The United States immigration system may force those involved to undergo extremely long periods of waiting. Some people wait as long as 20 years for their priority date to come up. However, there are ways to get onto a different track in order to expedite the process. One of these ways is a need to claim asylum, or refugee status.
U.S. asylum law is patterned after the definition of a refugee, established by the Geneva Convention. (Some people confuse being an asylee with being a refugee, when both categories exist in U.S. law. The only difference is where one applies: an asylum claim is made within the U.S., while a refugee claim is made outside the country.) The relevant text states that to qualify as an asylee or refugee, someone must have a “well-founded fear of being persecuted for reasons of race, religion, nationality, membership of a particular social group or political opinion.”
To apply for asylum in the U.S., there are certain requirements a person must meet. They are:
The important thing to note here is that your immigration status is irrelevant when you are applying for asylum. If you are in the country illegally, that will not be an immediate presumption toward denial of asylum. The path toward asylum, however, will be slightly different if you are in removal proceedings, or if you are not. If you are in removal proceedings, an immigration judge will decide the merits of your application. However, if you are in valid status, a USCIS officer will make that decision at an interview. Interviews are usually conducted within 43 days of the receipt of your completed I-589 (Application for Asylum and Withholding of Removal).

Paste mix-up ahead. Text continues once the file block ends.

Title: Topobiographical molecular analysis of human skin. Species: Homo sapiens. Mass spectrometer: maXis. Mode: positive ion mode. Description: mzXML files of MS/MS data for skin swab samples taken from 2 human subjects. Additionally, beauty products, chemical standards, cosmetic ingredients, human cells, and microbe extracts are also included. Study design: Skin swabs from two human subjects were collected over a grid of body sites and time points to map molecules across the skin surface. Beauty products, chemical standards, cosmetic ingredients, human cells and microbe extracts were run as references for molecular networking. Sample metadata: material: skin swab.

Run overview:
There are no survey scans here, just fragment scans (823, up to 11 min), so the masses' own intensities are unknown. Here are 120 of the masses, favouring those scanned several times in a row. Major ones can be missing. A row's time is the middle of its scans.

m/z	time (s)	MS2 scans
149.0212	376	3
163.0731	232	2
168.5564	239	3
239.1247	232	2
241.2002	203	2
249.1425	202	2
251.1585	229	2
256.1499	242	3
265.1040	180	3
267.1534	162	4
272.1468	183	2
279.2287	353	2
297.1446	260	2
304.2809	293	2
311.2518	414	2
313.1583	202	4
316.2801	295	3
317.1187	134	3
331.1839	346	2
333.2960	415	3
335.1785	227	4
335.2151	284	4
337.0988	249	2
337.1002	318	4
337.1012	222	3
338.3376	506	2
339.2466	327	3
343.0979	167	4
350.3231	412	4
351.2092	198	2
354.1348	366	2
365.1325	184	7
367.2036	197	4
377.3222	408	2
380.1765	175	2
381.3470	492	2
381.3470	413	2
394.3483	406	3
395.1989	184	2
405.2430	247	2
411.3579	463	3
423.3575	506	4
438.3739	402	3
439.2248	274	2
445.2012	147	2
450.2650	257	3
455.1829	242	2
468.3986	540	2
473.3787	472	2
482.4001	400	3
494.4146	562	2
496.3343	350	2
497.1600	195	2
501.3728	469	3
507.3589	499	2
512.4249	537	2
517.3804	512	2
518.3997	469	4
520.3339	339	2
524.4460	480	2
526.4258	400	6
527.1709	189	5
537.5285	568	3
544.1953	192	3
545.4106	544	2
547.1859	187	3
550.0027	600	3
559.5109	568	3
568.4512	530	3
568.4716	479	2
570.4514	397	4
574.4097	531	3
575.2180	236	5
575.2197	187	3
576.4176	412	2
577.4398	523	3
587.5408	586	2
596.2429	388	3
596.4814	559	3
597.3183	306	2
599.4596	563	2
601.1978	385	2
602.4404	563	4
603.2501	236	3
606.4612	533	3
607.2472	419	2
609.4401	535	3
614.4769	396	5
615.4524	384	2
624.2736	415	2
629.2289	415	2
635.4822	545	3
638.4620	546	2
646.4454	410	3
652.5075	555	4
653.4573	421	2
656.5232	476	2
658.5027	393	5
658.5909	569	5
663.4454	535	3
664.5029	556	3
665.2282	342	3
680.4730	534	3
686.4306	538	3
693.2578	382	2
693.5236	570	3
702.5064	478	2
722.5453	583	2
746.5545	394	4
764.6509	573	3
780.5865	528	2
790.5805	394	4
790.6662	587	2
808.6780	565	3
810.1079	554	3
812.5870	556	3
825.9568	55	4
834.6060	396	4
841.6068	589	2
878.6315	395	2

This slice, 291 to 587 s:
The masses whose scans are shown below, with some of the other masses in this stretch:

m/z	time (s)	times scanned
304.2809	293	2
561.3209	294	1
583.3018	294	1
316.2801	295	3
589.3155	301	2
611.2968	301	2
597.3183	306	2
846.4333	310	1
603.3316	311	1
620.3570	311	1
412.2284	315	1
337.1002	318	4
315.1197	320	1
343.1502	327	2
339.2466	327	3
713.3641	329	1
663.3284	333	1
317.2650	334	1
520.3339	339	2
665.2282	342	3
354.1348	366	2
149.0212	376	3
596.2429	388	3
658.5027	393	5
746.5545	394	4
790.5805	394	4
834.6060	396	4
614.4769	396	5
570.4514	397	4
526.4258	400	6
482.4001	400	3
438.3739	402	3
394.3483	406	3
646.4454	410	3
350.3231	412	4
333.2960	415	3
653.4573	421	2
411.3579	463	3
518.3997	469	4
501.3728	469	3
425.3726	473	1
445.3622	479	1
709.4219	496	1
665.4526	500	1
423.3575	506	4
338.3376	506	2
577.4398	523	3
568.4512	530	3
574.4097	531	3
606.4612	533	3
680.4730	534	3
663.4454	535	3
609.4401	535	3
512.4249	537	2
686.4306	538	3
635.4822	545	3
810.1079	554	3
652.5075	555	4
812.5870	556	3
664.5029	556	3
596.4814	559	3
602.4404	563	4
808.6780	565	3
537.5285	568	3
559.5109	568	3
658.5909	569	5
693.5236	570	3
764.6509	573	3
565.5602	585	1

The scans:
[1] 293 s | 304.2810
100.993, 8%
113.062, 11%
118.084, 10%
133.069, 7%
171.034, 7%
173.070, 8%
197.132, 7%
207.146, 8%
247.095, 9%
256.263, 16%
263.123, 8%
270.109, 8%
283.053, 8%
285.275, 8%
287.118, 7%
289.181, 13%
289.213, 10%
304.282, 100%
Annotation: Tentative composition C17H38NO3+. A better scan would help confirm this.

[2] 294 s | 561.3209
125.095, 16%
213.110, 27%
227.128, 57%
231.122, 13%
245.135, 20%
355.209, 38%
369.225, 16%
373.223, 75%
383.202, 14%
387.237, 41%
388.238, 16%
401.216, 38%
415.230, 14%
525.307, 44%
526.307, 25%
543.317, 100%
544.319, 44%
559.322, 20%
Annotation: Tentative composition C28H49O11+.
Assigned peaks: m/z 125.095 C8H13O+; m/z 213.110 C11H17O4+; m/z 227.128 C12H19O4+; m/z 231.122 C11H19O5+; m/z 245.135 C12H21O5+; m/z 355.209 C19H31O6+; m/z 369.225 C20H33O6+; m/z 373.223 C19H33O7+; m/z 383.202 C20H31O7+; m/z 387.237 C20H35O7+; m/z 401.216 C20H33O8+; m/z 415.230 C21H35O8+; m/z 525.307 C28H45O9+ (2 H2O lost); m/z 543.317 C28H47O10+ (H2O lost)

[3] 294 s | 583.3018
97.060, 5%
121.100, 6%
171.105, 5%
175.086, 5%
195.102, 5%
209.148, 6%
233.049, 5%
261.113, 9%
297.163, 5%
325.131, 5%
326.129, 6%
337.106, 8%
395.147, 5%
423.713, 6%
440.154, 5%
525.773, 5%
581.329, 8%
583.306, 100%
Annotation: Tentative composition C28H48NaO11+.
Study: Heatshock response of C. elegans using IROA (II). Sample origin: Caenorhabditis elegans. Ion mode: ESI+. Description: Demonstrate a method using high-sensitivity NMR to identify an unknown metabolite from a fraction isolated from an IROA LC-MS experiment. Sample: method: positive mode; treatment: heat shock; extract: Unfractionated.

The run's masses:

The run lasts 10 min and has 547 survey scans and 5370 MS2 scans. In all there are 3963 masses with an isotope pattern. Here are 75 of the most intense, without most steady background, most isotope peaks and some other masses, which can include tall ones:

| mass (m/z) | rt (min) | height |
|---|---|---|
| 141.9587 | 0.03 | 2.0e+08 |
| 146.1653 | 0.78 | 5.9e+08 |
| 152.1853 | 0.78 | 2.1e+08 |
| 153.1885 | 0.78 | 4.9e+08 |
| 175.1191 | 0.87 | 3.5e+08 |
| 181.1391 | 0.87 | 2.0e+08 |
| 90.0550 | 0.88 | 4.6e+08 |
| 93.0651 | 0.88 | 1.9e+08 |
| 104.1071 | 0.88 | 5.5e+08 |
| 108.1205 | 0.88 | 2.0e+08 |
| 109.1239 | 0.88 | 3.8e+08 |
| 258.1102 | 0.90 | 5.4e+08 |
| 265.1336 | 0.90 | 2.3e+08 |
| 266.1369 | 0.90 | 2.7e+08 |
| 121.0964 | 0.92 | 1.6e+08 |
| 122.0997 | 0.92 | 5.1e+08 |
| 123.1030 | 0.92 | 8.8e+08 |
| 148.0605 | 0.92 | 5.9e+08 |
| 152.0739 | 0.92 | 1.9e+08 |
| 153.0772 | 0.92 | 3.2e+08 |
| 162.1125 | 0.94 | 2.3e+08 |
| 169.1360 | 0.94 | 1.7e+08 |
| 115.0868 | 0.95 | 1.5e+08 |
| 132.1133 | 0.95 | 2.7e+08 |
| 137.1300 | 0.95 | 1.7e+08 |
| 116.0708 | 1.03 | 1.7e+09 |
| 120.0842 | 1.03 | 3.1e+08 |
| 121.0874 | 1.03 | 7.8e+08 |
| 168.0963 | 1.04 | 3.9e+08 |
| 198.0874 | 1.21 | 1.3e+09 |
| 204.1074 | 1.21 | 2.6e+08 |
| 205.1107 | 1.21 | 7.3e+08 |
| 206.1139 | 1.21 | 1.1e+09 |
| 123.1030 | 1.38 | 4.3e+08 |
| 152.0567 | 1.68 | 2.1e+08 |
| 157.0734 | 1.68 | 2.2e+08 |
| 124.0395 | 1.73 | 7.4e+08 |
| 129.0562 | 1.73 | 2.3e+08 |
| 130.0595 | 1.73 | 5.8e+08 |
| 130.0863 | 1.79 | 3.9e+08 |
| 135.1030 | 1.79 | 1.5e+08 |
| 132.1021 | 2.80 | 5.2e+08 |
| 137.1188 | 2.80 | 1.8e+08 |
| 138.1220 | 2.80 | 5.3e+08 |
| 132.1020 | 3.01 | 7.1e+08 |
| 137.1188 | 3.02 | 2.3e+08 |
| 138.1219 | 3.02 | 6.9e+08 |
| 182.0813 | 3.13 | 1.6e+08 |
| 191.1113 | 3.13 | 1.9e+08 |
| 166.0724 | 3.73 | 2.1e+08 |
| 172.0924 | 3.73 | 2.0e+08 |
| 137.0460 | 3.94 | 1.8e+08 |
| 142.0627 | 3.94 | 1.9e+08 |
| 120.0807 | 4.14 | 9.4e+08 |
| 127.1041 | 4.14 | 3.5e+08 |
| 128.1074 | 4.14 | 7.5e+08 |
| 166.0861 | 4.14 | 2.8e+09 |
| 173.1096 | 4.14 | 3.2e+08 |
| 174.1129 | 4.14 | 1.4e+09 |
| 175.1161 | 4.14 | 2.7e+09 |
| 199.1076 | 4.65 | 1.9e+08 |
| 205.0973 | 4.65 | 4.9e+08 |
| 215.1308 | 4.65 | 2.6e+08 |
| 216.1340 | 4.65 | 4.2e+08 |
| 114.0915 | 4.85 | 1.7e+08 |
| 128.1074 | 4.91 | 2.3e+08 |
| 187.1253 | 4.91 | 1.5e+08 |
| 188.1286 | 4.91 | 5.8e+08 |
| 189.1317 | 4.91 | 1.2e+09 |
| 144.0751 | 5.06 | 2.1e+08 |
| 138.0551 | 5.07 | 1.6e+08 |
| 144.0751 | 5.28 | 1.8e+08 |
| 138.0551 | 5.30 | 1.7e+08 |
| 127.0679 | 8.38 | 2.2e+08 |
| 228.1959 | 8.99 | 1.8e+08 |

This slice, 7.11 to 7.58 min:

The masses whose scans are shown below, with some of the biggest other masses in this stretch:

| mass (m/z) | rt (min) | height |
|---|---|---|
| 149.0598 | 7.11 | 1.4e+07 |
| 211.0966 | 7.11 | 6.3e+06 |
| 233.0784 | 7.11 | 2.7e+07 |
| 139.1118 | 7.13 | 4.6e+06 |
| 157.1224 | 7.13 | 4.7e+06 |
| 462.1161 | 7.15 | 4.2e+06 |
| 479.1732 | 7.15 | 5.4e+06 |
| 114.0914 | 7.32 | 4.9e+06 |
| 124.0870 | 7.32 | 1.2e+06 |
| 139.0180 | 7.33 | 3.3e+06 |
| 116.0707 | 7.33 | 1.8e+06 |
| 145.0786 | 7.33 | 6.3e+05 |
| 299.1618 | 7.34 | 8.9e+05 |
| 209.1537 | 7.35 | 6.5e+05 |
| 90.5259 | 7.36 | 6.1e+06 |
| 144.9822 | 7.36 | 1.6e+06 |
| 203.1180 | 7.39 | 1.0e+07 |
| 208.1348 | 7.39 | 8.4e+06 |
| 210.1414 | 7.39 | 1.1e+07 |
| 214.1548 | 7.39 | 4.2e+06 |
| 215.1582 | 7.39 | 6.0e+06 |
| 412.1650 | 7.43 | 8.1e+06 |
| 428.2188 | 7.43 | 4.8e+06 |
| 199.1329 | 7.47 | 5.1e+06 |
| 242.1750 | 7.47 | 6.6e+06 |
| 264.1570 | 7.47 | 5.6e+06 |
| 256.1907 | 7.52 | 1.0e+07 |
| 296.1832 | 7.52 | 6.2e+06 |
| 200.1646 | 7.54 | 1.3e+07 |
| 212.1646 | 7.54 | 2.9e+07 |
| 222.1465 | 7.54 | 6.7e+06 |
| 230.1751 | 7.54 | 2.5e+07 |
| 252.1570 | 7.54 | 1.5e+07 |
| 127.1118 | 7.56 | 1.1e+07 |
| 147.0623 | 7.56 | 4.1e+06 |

Question of Persecution
The crux of an asylum application is the question of persecution. Applicants must demonstrate past persecution (physical, mental, or emotional) on one or more of the grounds in the Geneva Convention definition, or they must demonstrate a well-founded fear of future persecution based on those grounds. They must also demonstrate that this fear is what prevents their return to their home country.
Past persecution can be established by evidence of acts committed against the applicant either by the government, or by a group that the government is unwilling or unable to control. If this cannot be established, the applicant may be able to establish the fear of future persecution if they demonstrate both subjective and objective fear; that is, if they provide proof they genuinely fear persecution, as well as information showing the current dangerous climate in their home country.
Contact a DuPage Attorney for Help
Mevorah Law Offices LLC in DuPage County, Illinois can help with the often difficult and trying immigration process in the United States. If you need help with an asylum claim, please do not hesitate to call us today.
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